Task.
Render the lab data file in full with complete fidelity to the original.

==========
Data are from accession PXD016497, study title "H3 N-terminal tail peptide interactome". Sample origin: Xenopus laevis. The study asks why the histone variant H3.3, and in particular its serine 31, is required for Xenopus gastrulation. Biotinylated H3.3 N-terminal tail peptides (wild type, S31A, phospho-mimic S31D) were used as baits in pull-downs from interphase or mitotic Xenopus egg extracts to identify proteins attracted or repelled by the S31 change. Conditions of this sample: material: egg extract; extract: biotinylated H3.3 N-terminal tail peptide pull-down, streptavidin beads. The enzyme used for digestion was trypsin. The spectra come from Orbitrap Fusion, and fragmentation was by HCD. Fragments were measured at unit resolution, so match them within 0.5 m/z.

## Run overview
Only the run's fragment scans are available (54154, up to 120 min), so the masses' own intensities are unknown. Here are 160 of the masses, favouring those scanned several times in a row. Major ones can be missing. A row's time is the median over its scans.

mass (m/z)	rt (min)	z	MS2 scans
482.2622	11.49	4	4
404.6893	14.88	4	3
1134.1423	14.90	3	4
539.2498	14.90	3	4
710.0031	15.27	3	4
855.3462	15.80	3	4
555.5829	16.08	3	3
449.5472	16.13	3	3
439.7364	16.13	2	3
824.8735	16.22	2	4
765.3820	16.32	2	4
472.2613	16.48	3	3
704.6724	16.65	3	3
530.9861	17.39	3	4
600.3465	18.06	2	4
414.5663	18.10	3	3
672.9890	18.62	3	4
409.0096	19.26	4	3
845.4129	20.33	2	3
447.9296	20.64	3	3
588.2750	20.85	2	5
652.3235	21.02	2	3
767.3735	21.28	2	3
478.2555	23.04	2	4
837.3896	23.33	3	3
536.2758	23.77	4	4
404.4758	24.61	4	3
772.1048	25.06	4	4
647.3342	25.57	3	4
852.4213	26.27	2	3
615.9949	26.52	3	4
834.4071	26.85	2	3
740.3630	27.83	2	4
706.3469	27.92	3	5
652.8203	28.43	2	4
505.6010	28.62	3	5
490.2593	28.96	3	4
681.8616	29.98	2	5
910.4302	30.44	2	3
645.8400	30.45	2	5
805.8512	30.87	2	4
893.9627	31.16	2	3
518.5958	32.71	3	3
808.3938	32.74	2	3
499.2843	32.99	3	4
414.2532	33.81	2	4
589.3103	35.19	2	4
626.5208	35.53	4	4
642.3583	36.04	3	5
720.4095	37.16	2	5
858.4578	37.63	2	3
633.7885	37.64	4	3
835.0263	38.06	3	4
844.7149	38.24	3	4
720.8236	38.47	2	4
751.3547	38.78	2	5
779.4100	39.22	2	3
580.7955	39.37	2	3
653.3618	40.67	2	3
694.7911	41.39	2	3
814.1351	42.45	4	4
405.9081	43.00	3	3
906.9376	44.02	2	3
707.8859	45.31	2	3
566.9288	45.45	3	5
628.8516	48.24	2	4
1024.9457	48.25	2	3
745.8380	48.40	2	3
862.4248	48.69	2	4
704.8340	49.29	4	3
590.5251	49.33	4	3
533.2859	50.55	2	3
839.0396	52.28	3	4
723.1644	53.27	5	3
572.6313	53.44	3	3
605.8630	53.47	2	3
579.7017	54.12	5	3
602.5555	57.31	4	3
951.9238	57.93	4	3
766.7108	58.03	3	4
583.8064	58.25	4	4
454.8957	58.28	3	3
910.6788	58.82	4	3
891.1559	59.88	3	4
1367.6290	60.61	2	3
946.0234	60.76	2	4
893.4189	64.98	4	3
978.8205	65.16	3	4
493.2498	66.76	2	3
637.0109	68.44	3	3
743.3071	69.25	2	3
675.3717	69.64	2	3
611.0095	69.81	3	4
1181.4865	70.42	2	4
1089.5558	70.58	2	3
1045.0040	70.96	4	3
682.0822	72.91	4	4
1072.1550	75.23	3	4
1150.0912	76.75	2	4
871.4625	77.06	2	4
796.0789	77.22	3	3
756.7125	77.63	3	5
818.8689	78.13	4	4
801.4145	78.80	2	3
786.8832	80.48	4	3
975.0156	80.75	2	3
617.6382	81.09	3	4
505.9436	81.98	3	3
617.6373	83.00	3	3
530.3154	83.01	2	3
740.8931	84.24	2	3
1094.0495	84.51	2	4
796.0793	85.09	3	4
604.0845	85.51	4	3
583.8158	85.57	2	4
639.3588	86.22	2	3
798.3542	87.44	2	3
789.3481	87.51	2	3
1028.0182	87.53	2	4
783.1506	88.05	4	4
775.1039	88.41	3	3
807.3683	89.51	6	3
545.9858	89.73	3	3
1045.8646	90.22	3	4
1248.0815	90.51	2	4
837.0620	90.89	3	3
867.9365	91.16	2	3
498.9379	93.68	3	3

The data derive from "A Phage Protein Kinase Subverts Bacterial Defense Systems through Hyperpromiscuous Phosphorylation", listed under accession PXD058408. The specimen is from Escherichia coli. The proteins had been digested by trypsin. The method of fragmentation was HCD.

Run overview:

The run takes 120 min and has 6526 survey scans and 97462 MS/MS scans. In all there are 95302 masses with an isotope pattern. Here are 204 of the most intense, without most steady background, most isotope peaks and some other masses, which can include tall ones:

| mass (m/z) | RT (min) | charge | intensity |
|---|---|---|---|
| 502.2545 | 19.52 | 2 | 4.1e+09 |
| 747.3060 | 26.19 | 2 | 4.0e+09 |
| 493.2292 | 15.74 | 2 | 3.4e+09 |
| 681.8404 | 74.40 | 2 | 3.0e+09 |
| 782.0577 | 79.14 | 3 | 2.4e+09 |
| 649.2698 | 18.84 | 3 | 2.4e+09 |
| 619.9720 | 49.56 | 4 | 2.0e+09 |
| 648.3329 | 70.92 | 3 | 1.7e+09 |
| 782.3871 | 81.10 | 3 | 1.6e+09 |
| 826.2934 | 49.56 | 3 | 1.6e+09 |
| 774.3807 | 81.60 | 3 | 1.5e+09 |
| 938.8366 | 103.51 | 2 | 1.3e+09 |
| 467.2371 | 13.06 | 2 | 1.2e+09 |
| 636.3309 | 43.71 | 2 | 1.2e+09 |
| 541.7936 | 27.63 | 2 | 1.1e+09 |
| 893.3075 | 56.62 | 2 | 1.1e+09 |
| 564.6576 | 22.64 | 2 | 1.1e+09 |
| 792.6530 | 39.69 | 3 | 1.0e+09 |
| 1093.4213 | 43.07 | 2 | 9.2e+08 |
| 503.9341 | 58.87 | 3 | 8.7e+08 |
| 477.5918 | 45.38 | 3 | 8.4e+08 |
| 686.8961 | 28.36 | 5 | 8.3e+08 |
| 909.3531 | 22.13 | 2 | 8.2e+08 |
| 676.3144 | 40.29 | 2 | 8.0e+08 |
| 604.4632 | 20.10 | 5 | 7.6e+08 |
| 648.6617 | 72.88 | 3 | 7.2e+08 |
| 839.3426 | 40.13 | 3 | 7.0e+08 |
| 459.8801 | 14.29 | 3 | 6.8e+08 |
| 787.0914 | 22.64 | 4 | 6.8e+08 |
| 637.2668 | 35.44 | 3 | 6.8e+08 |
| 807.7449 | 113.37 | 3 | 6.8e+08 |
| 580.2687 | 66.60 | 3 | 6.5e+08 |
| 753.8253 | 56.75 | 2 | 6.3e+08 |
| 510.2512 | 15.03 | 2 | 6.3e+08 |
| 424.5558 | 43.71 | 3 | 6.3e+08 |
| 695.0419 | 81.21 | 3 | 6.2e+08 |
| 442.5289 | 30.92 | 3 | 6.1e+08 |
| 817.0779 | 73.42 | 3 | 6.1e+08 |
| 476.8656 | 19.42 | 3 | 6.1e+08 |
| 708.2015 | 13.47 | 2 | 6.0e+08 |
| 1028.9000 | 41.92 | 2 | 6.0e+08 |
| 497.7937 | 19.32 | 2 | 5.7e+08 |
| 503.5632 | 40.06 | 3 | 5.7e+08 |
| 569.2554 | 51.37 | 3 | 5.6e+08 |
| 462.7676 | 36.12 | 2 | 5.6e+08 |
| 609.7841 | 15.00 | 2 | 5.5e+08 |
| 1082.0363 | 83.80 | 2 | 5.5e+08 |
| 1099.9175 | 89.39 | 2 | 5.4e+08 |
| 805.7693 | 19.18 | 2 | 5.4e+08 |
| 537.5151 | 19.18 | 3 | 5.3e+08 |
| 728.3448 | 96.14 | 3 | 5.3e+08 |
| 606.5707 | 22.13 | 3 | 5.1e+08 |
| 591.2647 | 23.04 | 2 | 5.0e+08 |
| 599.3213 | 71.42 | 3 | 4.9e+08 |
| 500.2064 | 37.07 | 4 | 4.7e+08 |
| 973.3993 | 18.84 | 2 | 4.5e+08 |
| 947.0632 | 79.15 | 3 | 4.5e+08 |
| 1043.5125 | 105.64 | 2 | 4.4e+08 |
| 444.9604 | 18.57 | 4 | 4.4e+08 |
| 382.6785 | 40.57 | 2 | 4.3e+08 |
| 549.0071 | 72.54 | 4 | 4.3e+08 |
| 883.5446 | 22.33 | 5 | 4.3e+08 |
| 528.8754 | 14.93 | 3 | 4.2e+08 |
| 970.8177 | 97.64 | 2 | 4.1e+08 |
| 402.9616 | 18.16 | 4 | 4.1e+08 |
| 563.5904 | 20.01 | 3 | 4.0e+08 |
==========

Data are from accession PXD016497, study title "H3 N-terminal tail peptide interactome". Sample origin: Xenopus laevis. The study asks why the histone variant H3.3, and in particular its serine 31, is required for Xenopus gastrulation. Biotinylated H3.3 N-terminal tail peptides (wild type, S31A, phospho-mimic S31D) were used as baits in pull-downs from interphase or mitotic Xenopus egg extracts to identify proteins attracted or repelled by the S31 change. Conditions of this sample: material: egg extract; extract: biotinylated H3.3 N-terminal tail peptide pull-down, streptavidin beads. The enzyme used for digestion was trypsin. The spectra come from Orbitrap Fusion, and fragmentation was by HCD. Fragments were measured at unit resolution, so match them within 0.5 m/z.

## Run overview
Only the run's fragment scans are available (54154, up to 120 min), so the masses' own intensities are unknown. Here are 160 of the masses, favouring those scanned several times in a row. Major ones can be missing. A row's time is the median over its scans.

mass (m/z)	rt (min)	z	MS2 scans
482.2622	11.49	4	4
404.6893	14.88	4	3
1134.1423	14.90	3	4
539.2498	14.90	3	4
710.0031	15.27	3	4
855.3462	15.80	3	4
555.5829	16.08	3	3
449.5472	16.13	3	3
439.7364	16.13	2	3
824.8735	16.22	2	4
765.3820	16.32	2	4
472.2613	16.48	3	3
704.6724	16.65	3	3
530.9861	17.39	3	4
600.3465	18.06	2	4
414.5663	18.10	3	3
672.9890	18.62	3	4
409.0096	19.26	4	3
845.4129	20.33	2	3
447.9296	20.64	3	3
588.2750	20.85	2	5
652.3235	21.02	2	3
767.3735	21.28	2	3
478.2555	23.04	2	4
837.3896	23.33	3	3
536.2758	23.77	4	4
404.4758	24.61	4	3
772.1048	25.06	4	4
647.3342	25.57	3	4
852.4213	26.27	2	3
615.9949	26.52	3	4
834.4071	26.85	2	3
740.3630	27.83	2	4
706.3469	27.92	3	5
652.8203	28.43	2	4
505.6010	28.62	3	5
490.2593	28.96	3	4
681.8616	29.98	2	5
910.4302	30.44	2	3
645.8400	30.45	2	5
805.8512	30.87	2	4
893.9627	31.16	2	3
518.5958	32.71	3	3
808.3938	32.74	2	3
499.2843	32.99	3	4
414.2532	33.81	2	4
589.3103	35.19	2	4
626.5208	35.53	4	4
642.3583	36.04	3	5
720.4095	37.16	2	5
858.4578	37.63	2	3
633.7885	37.64	4	3
835.0263	38.06	3	4
844.7149	38.24	3	4
720.8236	38.47	2	4
751.3547	38.78	2	5
779.4100	39.22	2	3
580.7955	39.37	2	3
653.3618	40.67	2	3
694.7911	41.39	2	3
814.1351	42.45	4	4
405.9081	43.00	3	3
906.9376	44.02	2	3
707.8859	45.31	2	3
566.9288	45.45	3	5
628.8516	48.24	2	4
1024.9457	48.25	2	3
745.8380	48.40	2	3
862.4248	48.69	2	4
704.8340	49.29	4	3
590.5251	49.33	4	3
533.2859	50.55	2	3
839.0396	52.28	3	4
723.1644	53.27	5	3
572.6313	53.44	3	3
605.8630	53.47	2	3
579.7017	54.12	5	3
602.5555	57.31	4	3
951.9238	57.93	4	3
766.7108	58.03	3	4
583.8064	58.25	4	4
454.8957	58.28	3	3
910.6788	58.82	4	3
891.1559	59.88	3	4
1367.6290	60.61	2	3
946.0234	60.76	2	4
893.4189	64.98	4	3
978.8205	65.16	3	4
493.2498	66.76	2	3
637.0109	68.44	3	3
743.3071	69.25	2	3
675.3717	69.64	2	3
611.0095	69.81	3	4
1181.4865	70.42	2	4
1089.5558	70.58	2	3
1045.0040	70.96	4	3
682.0822	72.91	4	4
1072.1550	75.23	3	4
1150.0912	76.75	2	4
871.4625	77.06	2	4
796.0789	77.22	3	3
756.7125	77.63	3	5
818.8689	78.13	4	4
801.4145	78.80	2	3
786.8832	80.48	4	3
975.0156	80.75	2	3
617.6382	81.09	3	4
505.9436	81.98	3	3
617.6373	83.00	3	3
530.3154	83.01	2	3
740.8931	84.24	2	3
1094.0495	84.51	2	4
796.0793	85.09	3	4
604.0845	85.51	4	3
583.8158	85.57	2	4
639.3588	86.22	2	3
798.3542	87.44	2	3
789.3481	87.51	2	3
1028.0182	87.53	2	4
783.1506	88.05	4	4
775.1039	88.41	3	3
807.3683	89.51	6	3
545.9858	89.73	3	3
1045.8646	90.22	3	4
1248.0815	90.51	2	4
837.0620	90.89	3	3
867.9365	91.16	2	3
498.9379	93.68	3	3

The data derive from "A Phage Protein Kinase Subverts Bacterial Defense Systems through Hyperpromiscuous Phosphorylation", listed under accession PXD058408. The specimen is from Escherichia coli. The proteins had been digested by trypsin. The method of fragmentation was HCD.

Run overview:

The run takes 120 min and has 6526 survey scans and 97462 MS/MS scans. In all there are 95302 masses with an isotope pattern. Here are 204 of the most intense, without most steady background, most isotope peaks and some other masses, which can include tall ones:

| mass (m/z) | RT (min) | charge | intensity |
|---|---|---|---|
| 502.2545 | 19.52 | 2 | 4.1e+09 |
| 747.3060 | 26.19 | 2 | 4.0e+09 |
| 493.2292 | 15.74 | 2 | 3.4e+09 |
| 681.8404 | 74.40 | 2 | 3.0e+09 |
| 782.0577 | 79.14 | 3 | 2.4e+09 |
| 649.2698 | 18.84 | 3 | 2.4e+09 |
| 619.9720 | 49.56 | 4 | 2.0e+09 |
| 648.3329 | 70.92 | 3 | 1.7e+09 |
| 782.3871 | 81.10 | 3 | 1.6e+09 |
| 826.2934 | 49.56 | 3 | 1.6e+09 |
| 774.3807 | 81.60 | 3 | 1.5e+09 |
| 938.8366 | 103.51 | 2 | 1.3e+09 |
| 467.2371 | 13.06 | 2 | 1.2e+09 |
| 636.3309 | 43.71 | 2 | 1.2e+09 |
| 541.7936 | 27.63 | 2 | 1.1e+09 |
| 893.3075 | 56.62 | 2 | 1.1e+09 |
| 564.6576 | 22.64 | 2 | 1.1e+09 |
| 792.6530 | 39.69 | 3 | 1.0e+09 |
| 1093.4213 | 43.07 | 2 | 9.2e+08 |
| 503.9341 | 58.87 | 3 | 8.7e+08 |
| 477.5918 | 45.38 | 3 | 8.4e+08 |
| 686.8961 | 28.36 | 5 | 8.3e+08 |
| 909.3531 | 22.13 | 2 | 8.2e+08 |
| 676.3144 | 40.29 | 2 | 8.0e+08 |
| 604.4632 | 20.10 | 5 | 7.6e+08 |
| 648.6617 | 72.88 | 3 | 7.2e+08 |
| 839.3426 | 40.13 | 3 | 7.0e+08 |
| 459.8801 | 14.29 | 3 | 6.8e+08 |
| 787.0914 | 22.64 | 4 | 6.8e+08 |
| 637.2668 | 35.44 | 3 | 6.8e+08 |
| 807.7449 | 113.37 | 3 | 6.8e+08 |
| 580.2687 | 66.60 | 3 | 6.5e+08 |
| 753.8253 | 56.75 | 2 | 6.3e+08 |
| 510.2512 | 15.03 | 2 | 6.3e+08 |
| 424.5558 | 43.71 | 3 | 6.3e+08 |
| 695.0419 | 81.21 | 3 | 6.2e+08 |
| 442.5289 | 30.92 | 3 | 6.1e+08 |
| 817.0779 | 73.42 | 3 | 6.1e+08 |
| 476.8656 | 19.42 | 3 | 6.1e+08 |
| 708.2015 | 13.47 | 2 | 6.0e+08 |
| 1028.9000 | 41.92 | 2 | 6.0e+08 |
| 497.7937 | 19.32 | 2 | 5.7e+08 |
| 503.5632 | 40.06 | 3 | 5.7e+08 |
| 569.2554 | 51.37 | 3 | 5.6e+08 |
| 462.7676 | 36.12 | 2 | 5.6e+08 |
| 609.7841 | 15.00 | 2 | 5.5e+08 |
| 1082.0363 | 83.80 | 2 | 5.5e+08 |
| 1099.9175 | 89.39 | 2 | 5.4e+08 |
| 805.7693 | 19.18 | 2 | 5.4e+08 |
| 537.5151 | 19.18 | 3 | 5.3e+08 |
| 728.3448 | 96.14 | 3 | 5.3e+08 |
| 606.5707 | 22.13 | 3 | 5.1e+08 |
| 591.2647 | 23.04 | 2 | 5.0e+08 |
| 599.3213 | 71.42 | 3 | 4.9e+08 |
| 500.2064 | 37.07 | 4 | 4.7e+08 |
| 973.3993 | 18.84 | 2 | 4.5e+08 |
| 947.0632 | 79.15 | 3 | 4.5e+08 |
| 1043.5125 | 105.64 | 2 | 4.4e+08 |
| 444.9604 | 18.57 | 4 | 4.4e+08 |
| 382.6785 | 40.57 | 2 | 4.3e+08 |
| 549.0071 | 72.54 | 4 | 4.3e+08 |
| 883.5446 | 22.33 | 5 | 4.3e+08 |
| 528.8754 | 14.93 | 3 | 4.2e+08 |
| 970.8177 | 97.64 | 2 | 4.1e+08 |
| 402.9616 | 18.16 | 4 | 4.1e+08 |
| 563.5904 | 20.01 | 3 | 4.0e+08 |